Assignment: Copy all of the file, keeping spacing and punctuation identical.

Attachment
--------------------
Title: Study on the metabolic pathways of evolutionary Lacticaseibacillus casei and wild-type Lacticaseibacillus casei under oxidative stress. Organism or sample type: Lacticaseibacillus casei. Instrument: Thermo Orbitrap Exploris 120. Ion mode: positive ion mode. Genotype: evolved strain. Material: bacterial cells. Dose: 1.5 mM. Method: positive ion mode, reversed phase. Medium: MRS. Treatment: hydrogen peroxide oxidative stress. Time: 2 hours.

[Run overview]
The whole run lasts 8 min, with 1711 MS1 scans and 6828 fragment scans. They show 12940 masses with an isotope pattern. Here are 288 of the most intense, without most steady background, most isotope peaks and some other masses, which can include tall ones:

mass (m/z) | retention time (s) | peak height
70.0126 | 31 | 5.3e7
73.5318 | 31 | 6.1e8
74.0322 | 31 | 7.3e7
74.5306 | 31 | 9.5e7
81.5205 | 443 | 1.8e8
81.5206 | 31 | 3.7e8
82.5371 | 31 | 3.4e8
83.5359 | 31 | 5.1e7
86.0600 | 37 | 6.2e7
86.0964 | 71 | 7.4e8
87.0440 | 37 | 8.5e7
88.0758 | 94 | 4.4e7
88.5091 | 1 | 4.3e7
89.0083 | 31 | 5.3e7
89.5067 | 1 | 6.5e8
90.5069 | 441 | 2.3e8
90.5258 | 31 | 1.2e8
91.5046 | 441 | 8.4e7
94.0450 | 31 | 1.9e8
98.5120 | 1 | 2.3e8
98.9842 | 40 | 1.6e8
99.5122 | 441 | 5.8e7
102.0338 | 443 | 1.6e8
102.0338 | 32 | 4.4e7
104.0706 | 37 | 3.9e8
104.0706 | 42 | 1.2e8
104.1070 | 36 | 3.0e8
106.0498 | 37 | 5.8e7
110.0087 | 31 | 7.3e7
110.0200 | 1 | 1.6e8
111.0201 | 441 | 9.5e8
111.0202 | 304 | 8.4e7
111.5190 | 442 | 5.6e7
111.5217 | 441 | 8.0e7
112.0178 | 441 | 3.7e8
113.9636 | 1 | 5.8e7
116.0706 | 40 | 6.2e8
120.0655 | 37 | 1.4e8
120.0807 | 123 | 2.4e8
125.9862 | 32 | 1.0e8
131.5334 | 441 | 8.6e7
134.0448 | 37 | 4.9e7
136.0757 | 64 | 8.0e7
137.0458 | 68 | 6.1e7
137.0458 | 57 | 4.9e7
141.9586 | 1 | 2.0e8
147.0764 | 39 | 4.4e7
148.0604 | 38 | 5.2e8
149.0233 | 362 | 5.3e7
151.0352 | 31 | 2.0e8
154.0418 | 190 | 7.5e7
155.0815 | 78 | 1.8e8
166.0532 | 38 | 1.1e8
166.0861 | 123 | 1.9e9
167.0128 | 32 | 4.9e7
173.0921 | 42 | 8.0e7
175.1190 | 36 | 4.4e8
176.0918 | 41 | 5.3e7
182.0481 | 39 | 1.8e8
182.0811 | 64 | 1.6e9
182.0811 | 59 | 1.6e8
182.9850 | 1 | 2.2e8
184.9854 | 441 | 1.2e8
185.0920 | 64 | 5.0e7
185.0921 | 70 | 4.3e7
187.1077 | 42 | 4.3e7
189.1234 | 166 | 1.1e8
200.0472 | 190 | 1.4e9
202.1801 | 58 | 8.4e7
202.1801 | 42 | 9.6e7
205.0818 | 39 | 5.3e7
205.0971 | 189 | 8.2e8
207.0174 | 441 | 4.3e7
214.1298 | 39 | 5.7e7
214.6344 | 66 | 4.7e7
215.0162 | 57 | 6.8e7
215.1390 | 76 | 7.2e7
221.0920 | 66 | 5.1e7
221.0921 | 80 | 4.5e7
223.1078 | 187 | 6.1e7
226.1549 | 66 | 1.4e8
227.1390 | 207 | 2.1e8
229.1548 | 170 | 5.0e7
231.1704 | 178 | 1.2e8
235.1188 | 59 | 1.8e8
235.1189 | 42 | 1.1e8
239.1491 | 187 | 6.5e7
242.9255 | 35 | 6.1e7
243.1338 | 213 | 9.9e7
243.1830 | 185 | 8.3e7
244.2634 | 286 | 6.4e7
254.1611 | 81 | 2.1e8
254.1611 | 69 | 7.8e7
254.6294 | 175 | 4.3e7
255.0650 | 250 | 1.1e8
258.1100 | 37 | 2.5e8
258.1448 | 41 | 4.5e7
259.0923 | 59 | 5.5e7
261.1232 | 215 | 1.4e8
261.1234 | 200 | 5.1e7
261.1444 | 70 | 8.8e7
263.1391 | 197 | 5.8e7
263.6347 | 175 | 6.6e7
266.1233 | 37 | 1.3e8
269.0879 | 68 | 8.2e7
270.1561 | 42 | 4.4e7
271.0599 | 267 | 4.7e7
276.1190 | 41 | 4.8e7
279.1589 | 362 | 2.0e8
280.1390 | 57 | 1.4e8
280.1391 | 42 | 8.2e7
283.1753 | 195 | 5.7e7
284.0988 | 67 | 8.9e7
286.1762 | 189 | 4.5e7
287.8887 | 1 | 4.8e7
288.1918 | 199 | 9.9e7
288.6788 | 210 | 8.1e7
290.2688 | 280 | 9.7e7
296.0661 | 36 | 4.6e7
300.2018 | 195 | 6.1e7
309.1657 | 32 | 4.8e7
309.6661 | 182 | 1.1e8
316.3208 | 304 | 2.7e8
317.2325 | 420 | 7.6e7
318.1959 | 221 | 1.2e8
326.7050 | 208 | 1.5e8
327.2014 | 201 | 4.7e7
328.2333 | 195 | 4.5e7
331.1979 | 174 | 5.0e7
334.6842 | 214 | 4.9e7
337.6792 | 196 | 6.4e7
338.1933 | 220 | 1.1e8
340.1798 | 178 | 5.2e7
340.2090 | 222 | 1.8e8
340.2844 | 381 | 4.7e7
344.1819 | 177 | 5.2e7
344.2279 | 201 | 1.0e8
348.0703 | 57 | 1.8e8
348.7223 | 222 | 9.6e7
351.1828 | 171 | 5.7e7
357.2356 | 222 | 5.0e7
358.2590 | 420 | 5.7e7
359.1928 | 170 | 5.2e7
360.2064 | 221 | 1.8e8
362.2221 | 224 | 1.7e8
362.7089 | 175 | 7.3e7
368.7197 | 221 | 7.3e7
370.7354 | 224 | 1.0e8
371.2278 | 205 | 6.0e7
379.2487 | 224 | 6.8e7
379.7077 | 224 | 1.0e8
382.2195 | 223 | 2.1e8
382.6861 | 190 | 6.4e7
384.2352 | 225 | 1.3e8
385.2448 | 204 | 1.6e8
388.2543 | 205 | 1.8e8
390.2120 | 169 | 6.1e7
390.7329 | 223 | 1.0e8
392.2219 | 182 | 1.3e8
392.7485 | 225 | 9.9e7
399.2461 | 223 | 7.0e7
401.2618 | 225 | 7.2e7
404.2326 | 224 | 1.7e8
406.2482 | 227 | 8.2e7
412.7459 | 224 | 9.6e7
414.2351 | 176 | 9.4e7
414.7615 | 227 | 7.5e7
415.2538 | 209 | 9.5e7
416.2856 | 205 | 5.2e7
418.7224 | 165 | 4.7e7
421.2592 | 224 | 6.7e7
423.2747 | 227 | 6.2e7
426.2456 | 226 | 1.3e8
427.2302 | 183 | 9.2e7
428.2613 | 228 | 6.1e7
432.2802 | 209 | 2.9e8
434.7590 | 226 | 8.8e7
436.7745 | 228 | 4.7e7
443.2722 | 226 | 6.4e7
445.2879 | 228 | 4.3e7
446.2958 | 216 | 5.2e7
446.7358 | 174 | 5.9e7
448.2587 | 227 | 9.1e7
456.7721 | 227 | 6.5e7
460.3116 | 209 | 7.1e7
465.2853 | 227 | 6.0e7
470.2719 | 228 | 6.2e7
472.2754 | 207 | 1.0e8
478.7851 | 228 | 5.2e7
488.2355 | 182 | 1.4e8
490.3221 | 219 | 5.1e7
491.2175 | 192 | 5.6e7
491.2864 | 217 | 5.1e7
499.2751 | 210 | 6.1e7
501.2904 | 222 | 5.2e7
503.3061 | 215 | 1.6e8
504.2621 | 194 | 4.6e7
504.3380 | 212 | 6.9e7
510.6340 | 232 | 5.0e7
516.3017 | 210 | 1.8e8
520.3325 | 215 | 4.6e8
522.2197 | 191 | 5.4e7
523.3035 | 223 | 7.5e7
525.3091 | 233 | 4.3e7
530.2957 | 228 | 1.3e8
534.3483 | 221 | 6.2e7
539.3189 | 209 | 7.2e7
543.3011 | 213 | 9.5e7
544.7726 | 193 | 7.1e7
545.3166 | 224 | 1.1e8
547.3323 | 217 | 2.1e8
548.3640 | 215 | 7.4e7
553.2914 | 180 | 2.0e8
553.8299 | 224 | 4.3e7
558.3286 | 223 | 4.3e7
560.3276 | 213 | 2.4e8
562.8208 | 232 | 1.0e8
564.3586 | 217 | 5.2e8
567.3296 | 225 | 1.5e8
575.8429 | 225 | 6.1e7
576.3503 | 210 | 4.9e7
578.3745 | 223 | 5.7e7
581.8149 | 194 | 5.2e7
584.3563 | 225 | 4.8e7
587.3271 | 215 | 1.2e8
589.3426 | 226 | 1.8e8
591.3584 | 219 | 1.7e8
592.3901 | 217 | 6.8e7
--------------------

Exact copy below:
Title: Study on the metabolic pathways of evolutionary Lacticaseibacillus casei and wild-type Lacticaseibacillus casei under oxidative stress. Organism or sample type: Lacticaseibacillus casei. Instrument: Thermo Orbitrap Exploris 120. Ion mode: positive ion mode. Genotype: evolved strain. Material: bacterial cells. Dose: 1.5 mM. Method: positive ion mode, reversed phase. Medium: MRS. Treatment: hydrogen peroxide oxidative stress. Time: 2 hours.

[Run overview]
The whole run lasts 8 min, with 1711 MS1 scans and 6828 fragment scans. They show 12940 masses with an isotope pattern. Here are 288 of the most intense, without most steady background, most isotope peaks and some other masses, which can include tall ones:

mass (m/z) | retention time (s) | peak height
70.0126 | 31 | 5.3e7
73.5318 | 31 | 6.1e8
74.0322 | 31 | 7.3e7
74.5306 | 31 | 9.5e7
81.5205 | 443 | 1.8e8
81.5206 | 31 | 3.7e8
82.5371 | 31 | 3.4e8
83.5359 | 31 | 5.1e7
86.0600 | 37 | 6.2e7
86.0964 | 71 | 7.4e8
87.0440 | 37 | 8.5e7
88.0758 | 94 | 4.4e7
88.5091 | 1 | 4.3e7
89.0083 | 31 | 5.3e7
89.5067 | 1 | 6.5e8
90.5069 | 441 | 2.3e8
90.5258 | 31 | 1.2e8
91.5046 | 441 | 8.4e7
94.0450 | 31 | 1.9e8
98.5120 | 1 | 2.3e8
98.9842 | 40 | 1.6e8
99.5122 | 441 | 5.8e7
102.0338 | 443 | 1.6e8
102.0338 | 32 | 4.4e7
104.0706 | 37 | 3.9e8
104.0706 | 42 | 1.2e8
104.1070 | 36 | 3.0e8
106.0498 | 37 | 5.8e7
110.0087 | 31 | 7.3e7
110.0200 | 1 | 1.6e8
111.0201 | 441 | 9.5e8
111.0202 | 304 | 8.4e7
111.5190 | 442 | 5.6e7
111.5217 | 441 | 8.0e7
112.0178 | 441 | 3.7e8
113.9636 | 1 | 5.8e7
116.0706 | 40 | 6.2e8
120.0655 | 37 | 1.4e8
120.0807 | 123 | 2.4e8
125.9862 | 32 | 1.0e8
131.5334 | 441 | 8.6e7
134.0448 | 37 | 4.9e7
136.0757 | 64 | 8.0e7
137.0458 | 68 | 6.1e7
137.0458 | 57 | 4.9e7
141.9586 | 1 | 2.0e8
147.0764 | 39 | 4.4e7
148.0604 | 38 | 5.2e8
149.0233 | 362 | 5.3e7
151.0352 | 31 | 2.0e8
154.0418 | 190 | 7.5e7
155.0815 | 78 | 1.8e8
166.0532 | 38 | 1.1e8
166.0861 | 123 | 1.9e9
167.0128 | 32 | 4.9e7
173.0921 | 42 | 8.0e7
175.1190 | 36 | 4.4e8
176.0918 | 41 | 5.3e7
182.0481 | 39 | 1.8e8
182.0811 | 64 | 1.6e9
182.0811 | 59 | 1.6e8
182.9850 | 1 | 2.2e8
184.9854 | 441 | 1.2e8
185.0920 | 64 | 5.0e7
185.0921 | 70 | 4.3e7
187.1077 | 42 | 4.3e7
189.1234 | 166 | 1.1e8
200.0472 | 190 | 1.4e9
202.1801 | 58 | 8.4e7
202.1801 | 42 | 9.6e7
205.0818 | 39 | 5.3e7
205.0971 | 189 | 8.2e8
207.0174 | 441 | 4.3e7
214.1298 | 39 | 5.7e7
214.6344 | 66 | 4.7e7
215.0162 | 57 | 6.8e7
215.1390 | 76 | 7.2e7
221.0920 | 66 | 5.1e7
221.0921 | 80 | 4.5e7
223.1078 | 187 | 6.1e7
226.1549 | 66 | 1.4e8
227.1390 | 207 | 2.1e8
229.1548 | 170 | 5.0e7
231.1704 | 178 | 1.2e8
235.1188 | 59 | 1.8e8
235.1189 | 42 | 1.1e8
239.1491 | 187 | 6.5e7
242.9255 | 35 | 6.1e7
243.1338 | 213 | 9.9e7
243.1830 | 185 | 8.3e7
244.2634 | 286 | 6.4e7
254.1611 | 81 | 2.1e8
254.1611 | 69 | 7.8e7
254.6294 | 175 | 4.3e7
255.0650 | 250 | 1.1e8
258.1100 | 37 | 2.5e8
258.1448 | 41 | 4.5e7
259.0923 | 59 | 5.5e7
261.1232 | 215 | 1.4e8
261.1234 | 200 | 5.1e7
261.1444 | 70 | 8.8e7
263.1391 | 197 | 5.8e7
263.6347 | 175 | 6.6e7
266.1233 | 37 | 1.3e8
269.0879 | 68 | 8.2e7
270.1561 | 42 | 4.4e7
271.0599 | 267 | 4.7e7
276.1190 | 41 | 4.8e7
279.1589 | 362 | 2.0e8
280.1390 | 57 | 1.4e8
280.1391 | 42 | 8.2e7
283.1753 | 195 | 5.7e7
284.0988 | 67 | 8.9e7
286.1762 | 189 | 4.5e7
287.8887 | 1 | 4.8e7
288.1918 | 199 | 9.9e7
288.6788 | 210 | 8.1e7
290.2688 | 280 | 9.7e7
296.0661 | 36 | 4.6e7
300.2018 | 195 | 6.1e7
309.1657 | 32 | 4.8e7
309.6661 | 182 | 1.1e8
316.3208 | 304 | 2.7e8
317.2325 | 420 | 7.6e7
318.1959 | 221 | 1.2e8
326.7050 | 208 | 1.5e8
327.2014 | 201 | 4.7e7
328.2333 | 195 | 4.5e7
331.1979 | 174 | 5.0e7
334.6842 | 214 | 4.9e7
337.6792 | 196 | 6.4e7
338.1933 | 220 | 1.1e8
340.1798 | 178 | 5.2e7
340.2090 | 222 | 1.8e8
340.2844 | 381 | 4.7e7
344.1819 | 177 | 5.2e7
344.2279 | 201 | 1.0e8
348.0703 | 57 | 1.8e8
348.7223 | 222 | 9.6e7
351.1828 | 171 | 5.7e7
357.2356 | 222 | 5.0e7
358.2590 | 420 | 5.7e7
359.1928 | 170 | 5.2e7
360.2064 | 221 | 1.8e8
362.2221 | 224 | 1.7e8
362.7089 | 175 | 7.3e7
368.7197 | 221 | 7.3e7
370.7354 | 224 | 1.0e8
371.2278 | 205 | 6.0e7
379.2487 | 224 | 6.8e7
379.7077 | 224 | 1.0e8
382.2195 | 223 | 2.1e8
382.6861 | 190 | 6.4e7
384.2352 | 225 | 1.3e8
385.2448 | 204 | 1.6e8
388.2543 | 205 | 1.8e8
390.2120 | 169 | 6.1e7
390.7329 | 223 | 1.0e8
392.2219 | 182 | 1.3e8
392.7485 | 225 | 9.9e7
399.2461 | 223 | 7.0e7
401.2618 | 225 | 7.2e7
404.2326 | 224 | 1.7e8
406.2482 | 227 | 8.2e7
412.7459 | 224 | 9.6e7
414.2351 | 176 | 9.4e7
414.7615 | 227 | 7.5e7
415.2538 | 209 | 9.5e7
416.2856 | 205 | 5.2e7
418.7224 | 165 | 4.7e7
421.2592 | 224 | 6.7e7
423.2747 | 227 | 6.2e7
426.2456 | 226 | 1.3e8
427.2302 | 183 | 9.2e7
428.2613 | 228 | 6.1e7
432.2802 | 209 | 2.9e8
434.7590 | 226 | 8.8e7
436.7745 | 228 | 4.7e7
443.2722 | 226 | 6.4e7
445.2879 | 228 | 4.3e7
446.2958 | 216 | 5.2e7
446.7358 | 174 | 5.9e7
448.2587 | 227 | 9.1e7
456.7721 | 227 | 6.5e7
460.3116 | 209 | 7.1e7
465.2853 | 227 | 6.0e7
470.2719 | 228 | 6.2e7
472.2754 | 207 | 1.0e8
478.7851 | 228 | 5.2e7
488.2355 | 182 | 1.4e8
490.3221 | 219 | 5.1e7
491.2175 | 192 | 5.6e7
491.2864 | 217 | 5.1e7
499.2751 | 210 | 6.1e7
501.2904 | 222 | 5.2e7
503.3061 | 215 | 1.6e8
504.2621 | 194 | 4.6e7
504.3380 | 212 | 6.9e7
510.6340 | 232 | 5.0e7
516.3017 | 210 | 1.8e8
520.3325 | 215 | 4.6e8
522.2197 | 191 | 5.4e7
523.3035 | 223 | 7.5e7
525.3091 | 233 | 4.3e7
530.2957 | 228 | 1.3e8
534.3483 | 221 | 6.2e7
539.3189 | 209 | 7.2e7
543.3011 | 213 | 9.5e7
544.7726 | 193 | 7.1e7
545.3166 | 224 | 1.1e8
547.3323 | 217 | 2.1e8
548.3640 | 215 | 7.4e7
553.2914 | 180 | 2.0e8
553.8299 | 224 | 4.3e7
558.3286 | 223 | 4.3e7
560.3276 | 213 | 2.4e8
562.8208 | 232 | 1.0e8
564.3586 | 217 | 5.2e8
567.3296 | 225 | 1.5e8
575.8429 | 225 | 6.1e7
576.3503 | 210 | 4.9e7
578.3745 | 223 | 5.7e7
581.8149 | 194 | 5.2e7
584.3563 | 225 | 4.8e7
587.3271 | 215 | 1.2e8
589.3426 | 226 | 1.8e8
591.3584 | 219 | 1.7e8
592.3901 | 217 | 6.8e7